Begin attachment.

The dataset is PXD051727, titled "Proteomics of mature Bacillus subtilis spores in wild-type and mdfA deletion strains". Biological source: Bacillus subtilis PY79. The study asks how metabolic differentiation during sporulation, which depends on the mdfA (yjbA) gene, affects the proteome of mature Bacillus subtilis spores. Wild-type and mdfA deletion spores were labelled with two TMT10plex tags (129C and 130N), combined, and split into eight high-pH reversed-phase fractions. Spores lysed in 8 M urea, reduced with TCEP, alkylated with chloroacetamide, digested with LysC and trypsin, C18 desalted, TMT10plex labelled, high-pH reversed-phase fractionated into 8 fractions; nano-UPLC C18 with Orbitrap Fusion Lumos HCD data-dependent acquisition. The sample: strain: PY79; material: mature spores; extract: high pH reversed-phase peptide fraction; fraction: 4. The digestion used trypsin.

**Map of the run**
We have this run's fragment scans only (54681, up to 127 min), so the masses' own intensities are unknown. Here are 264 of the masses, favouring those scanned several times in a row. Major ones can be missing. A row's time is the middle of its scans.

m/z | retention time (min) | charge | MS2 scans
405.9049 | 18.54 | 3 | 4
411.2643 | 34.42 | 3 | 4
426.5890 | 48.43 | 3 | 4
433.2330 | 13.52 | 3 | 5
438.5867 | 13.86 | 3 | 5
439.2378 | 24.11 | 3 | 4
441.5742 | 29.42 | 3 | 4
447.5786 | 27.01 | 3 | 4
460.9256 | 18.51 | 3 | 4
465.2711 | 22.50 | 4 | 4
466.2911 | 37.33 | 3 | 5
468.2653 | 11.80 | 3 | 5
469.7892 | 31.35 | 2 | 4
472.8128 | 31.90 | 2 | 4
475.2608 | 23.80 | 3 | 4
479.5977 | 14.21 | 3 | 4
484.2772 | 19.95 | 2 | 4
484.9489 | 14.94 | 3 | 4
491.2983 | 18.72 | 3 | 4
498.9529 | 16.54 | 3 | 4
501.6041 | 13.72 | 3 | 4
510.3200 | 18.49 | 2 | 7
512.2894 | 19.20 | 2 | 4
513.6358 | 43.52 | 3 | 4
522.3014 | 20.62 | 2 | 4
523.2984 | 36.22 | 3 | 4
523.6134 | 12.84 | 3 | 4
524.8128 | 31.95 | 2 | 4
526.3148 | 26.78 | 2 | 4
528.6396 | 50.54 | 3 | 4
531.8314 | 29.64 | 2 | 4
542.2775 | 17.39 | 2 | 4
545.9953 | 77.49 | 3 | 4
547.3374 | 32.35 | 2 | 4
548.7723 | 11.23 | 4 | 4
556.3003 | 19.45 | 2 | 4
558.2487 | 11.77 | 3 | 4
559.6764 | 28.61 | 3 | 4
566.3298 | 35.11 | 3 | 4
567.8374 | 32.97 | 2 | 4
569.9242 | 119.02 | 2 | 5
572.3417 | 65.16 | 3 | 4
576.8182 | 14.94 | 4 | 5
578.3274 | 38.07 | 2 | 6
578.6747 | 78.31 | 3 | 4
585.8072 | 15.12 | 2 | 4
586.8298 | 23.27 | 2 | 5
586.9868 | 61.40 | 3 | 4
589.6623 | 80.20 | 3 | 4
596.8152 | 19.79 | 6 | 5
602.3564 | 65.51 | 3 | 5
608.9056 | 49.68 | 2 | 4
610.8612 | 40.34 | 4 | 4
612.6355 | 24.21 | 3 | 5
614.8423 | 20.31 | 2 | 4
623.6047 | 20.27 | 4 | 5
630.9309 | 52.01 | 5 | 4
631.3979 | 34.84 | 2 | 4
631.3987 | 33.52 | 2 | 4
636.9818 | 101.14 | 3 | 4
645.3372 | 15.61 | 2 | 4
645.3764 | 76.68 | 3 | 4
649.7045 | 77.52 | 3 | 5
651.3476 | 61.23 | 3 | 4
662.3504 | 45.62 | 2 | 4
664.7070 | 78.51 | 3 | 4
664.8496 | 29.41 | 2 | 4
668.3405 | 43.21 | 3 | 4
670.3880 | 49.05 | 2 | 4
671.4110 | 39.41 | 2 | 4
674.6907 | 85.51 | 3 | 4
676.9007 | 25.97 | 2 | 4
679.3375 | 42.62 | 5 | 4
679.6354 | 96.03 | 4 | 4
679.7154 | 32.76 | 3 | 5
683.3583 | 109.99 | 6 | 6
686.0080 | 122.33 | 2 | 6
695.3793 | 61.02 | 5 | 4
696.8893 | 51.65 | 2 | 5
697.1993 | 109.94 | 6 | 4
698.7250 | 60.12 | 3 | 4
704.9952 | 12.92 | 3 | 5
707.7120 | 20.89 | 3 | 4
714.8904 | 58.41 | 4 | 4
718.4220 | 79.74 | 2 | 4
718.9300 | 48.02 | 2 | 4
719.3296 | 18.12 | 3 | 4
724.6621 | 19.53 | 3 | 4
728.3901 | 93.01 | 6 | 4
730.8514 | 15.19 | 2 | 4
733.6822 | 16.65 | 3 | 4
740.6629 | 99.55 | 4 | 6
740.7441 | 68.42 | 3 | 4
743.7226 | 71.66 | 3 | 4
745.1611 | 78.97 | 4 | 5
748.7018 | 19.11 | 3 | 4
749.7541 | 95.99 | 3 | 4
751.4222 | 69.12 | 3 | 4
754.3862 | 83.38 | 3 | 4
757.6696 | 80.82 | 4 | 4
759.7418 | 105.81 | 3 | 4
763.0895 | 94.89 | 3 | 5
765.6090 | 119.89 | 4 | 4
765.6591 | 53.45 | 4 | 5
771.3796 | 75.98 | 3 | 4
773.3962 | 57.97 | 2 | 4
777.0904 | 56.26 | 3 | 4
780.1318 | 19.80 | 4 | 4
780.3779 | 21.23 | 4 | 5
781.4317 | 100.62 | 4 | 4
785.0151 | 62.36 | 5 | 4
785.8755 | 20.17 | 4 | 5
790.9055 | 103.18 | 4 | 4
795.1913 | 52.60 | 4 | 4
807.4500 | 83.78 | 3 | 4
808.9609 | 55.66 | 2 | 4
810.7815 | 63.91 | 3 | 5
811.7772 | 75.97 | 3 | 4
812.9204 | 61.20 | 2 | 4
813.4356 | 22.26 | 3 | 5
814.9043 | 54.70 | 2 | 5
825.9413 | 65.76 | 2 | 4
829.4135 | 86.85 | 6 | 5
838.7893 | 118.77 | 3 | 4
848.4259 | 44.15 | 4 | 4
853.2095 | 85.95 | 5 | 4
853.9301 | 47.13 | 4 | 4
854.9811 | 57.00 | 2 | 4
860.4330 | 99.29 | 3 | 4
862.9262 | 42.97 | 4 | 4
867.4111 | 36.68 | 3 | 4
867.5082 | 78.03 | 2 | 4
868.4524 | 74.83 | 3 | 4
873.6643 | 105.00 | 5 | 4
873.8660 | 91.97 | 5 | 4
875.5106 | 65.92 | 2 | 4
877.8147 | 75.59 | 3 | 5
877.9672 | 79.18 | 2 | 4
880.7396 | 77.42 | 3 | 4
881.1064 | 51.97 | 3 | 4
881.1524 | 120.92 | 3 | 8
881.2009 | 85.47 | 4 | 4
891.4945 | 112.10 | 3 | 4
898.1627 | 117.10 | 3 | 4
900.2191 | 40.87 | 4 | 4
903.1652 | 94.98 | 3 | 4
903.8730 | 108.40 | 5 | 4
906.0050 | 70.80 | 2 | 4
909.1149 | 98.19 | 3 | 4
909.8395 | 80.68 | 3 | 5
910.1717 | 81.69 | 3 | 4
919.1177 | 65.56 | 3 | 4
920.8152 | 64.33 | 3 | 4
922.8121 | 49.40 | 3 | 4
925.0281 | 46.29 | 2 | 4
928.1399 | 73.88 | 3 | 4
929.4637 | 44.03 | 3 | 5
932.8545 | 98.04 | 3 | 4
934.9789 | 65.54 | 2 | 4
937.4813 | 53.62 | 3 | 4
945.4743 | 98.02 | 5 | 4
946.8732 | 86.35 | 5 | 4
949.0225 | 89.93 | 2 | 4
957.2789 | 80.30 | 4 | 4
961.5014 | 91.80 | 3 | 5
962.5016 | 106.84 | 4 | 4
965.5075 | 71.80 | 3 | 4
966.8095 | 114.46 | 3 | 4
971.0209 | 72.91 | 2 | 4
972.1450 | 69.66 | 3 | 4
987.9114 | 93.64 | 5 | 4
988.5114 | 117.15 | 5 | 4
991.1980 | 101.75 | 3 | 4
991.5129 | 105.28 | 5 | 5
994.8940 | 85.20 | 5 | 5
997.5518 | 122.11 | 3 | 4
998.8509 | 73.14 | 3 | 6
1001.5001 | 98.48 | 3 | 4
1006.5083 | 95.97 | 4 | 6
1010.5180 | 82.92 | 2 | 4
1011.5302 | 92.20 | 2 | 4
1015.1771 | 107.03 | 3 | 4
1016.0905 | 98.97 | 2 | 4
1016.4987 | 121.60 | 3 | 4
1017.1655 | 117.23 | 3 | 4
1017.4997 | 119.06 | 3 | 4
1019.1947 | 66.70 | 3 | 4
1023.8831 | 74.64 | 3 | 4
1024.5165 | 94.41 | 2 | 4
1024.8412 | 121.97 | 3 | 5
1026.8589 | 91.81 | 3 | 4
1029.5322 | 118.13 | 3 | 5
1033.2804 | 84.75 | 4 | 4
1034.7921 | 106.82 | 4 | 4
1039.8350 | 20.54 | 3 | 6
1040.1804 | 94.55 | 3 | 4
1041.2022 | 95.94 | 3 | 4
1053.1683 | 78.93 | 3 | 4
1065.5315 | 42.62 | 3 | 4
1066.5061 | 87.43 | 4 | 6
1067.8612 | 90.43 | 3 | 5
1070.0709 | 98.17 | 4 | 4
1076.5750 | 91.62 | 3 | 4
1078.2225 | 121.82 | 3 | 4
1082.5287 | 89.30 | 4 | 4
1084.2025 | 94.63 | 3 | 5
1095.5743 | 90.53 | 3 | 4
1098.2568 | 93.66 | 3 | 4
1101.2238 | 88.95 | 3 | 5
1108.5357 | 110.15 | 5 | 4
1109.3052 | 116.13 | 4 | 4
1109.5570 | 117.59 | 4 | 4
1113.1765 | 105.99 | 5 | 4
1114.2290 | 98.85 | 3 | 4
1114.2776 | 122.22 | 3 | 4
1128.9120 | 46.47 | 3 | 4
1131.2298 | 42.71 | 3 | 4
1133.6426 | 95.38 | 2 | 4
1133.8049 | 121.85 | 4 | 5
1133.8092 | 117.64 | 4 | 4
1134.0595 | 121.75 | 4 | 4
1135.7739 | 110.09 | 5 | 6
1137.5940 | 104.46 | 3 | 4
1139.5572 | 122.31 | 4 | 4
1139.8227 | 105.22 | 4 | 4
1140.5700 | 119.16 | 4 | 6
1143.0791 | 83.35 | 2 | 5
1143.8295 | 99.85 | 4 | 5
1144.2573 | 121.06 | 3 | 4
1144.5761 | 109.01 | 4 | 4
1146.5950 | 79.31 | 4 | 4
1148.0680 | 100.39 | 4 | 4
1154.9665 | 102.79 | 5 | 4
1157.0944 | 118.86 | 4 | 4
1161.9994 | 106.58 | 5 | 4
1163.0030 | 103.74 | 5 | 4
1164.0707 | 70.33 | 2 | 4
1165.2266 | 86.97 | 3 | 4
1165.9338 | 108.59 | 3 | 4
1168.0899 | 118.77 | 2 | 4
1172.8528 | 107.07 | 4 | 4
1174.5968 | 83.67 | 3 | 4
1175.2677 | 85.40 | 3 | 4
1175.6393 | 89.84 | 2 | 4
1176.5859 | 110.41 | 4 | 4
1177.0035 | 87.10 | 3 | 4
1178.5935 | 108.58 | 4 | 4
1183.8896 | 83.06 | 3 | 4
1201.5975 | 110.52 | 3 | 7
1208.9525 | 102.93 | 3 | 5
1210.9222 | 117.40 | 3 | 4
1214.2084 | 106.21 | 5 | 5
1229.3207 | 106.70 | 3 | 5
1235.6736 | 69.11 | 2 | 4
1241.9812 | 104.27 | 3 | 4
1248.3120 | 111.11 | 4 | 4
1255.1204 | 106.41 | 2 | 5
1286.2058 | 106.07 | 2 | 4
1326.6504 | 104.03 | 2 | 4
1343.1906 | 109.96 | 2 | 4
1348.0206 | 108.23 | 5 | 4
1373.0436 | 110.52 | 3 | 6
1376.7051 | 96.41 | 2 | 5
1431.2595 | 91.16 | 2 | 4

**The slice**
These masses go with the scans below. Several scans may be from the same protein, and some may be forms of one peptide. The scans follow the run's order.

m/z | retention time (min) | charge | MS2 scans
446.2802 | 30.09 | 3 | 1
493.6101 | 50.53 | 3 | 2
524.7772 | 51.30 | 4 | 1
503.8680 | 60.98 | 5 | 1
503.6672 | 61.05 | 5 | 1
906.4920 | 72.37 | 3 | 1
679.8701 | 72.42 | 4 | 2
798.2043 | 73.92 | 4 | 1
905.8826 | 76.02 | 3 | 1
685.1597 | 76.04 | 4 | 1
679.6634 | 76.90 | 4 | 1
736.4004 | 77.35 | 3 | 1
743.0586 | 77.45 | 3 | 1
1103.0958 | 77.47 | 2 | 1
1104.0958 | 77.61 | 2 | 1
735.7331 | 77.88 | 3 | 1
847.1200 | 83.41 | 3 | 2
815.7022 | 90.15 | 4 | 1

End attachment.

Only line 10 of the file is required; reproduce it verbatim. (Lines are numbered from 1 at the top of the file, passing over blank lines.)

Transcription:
439.2378 | 24.11 | 3 | 4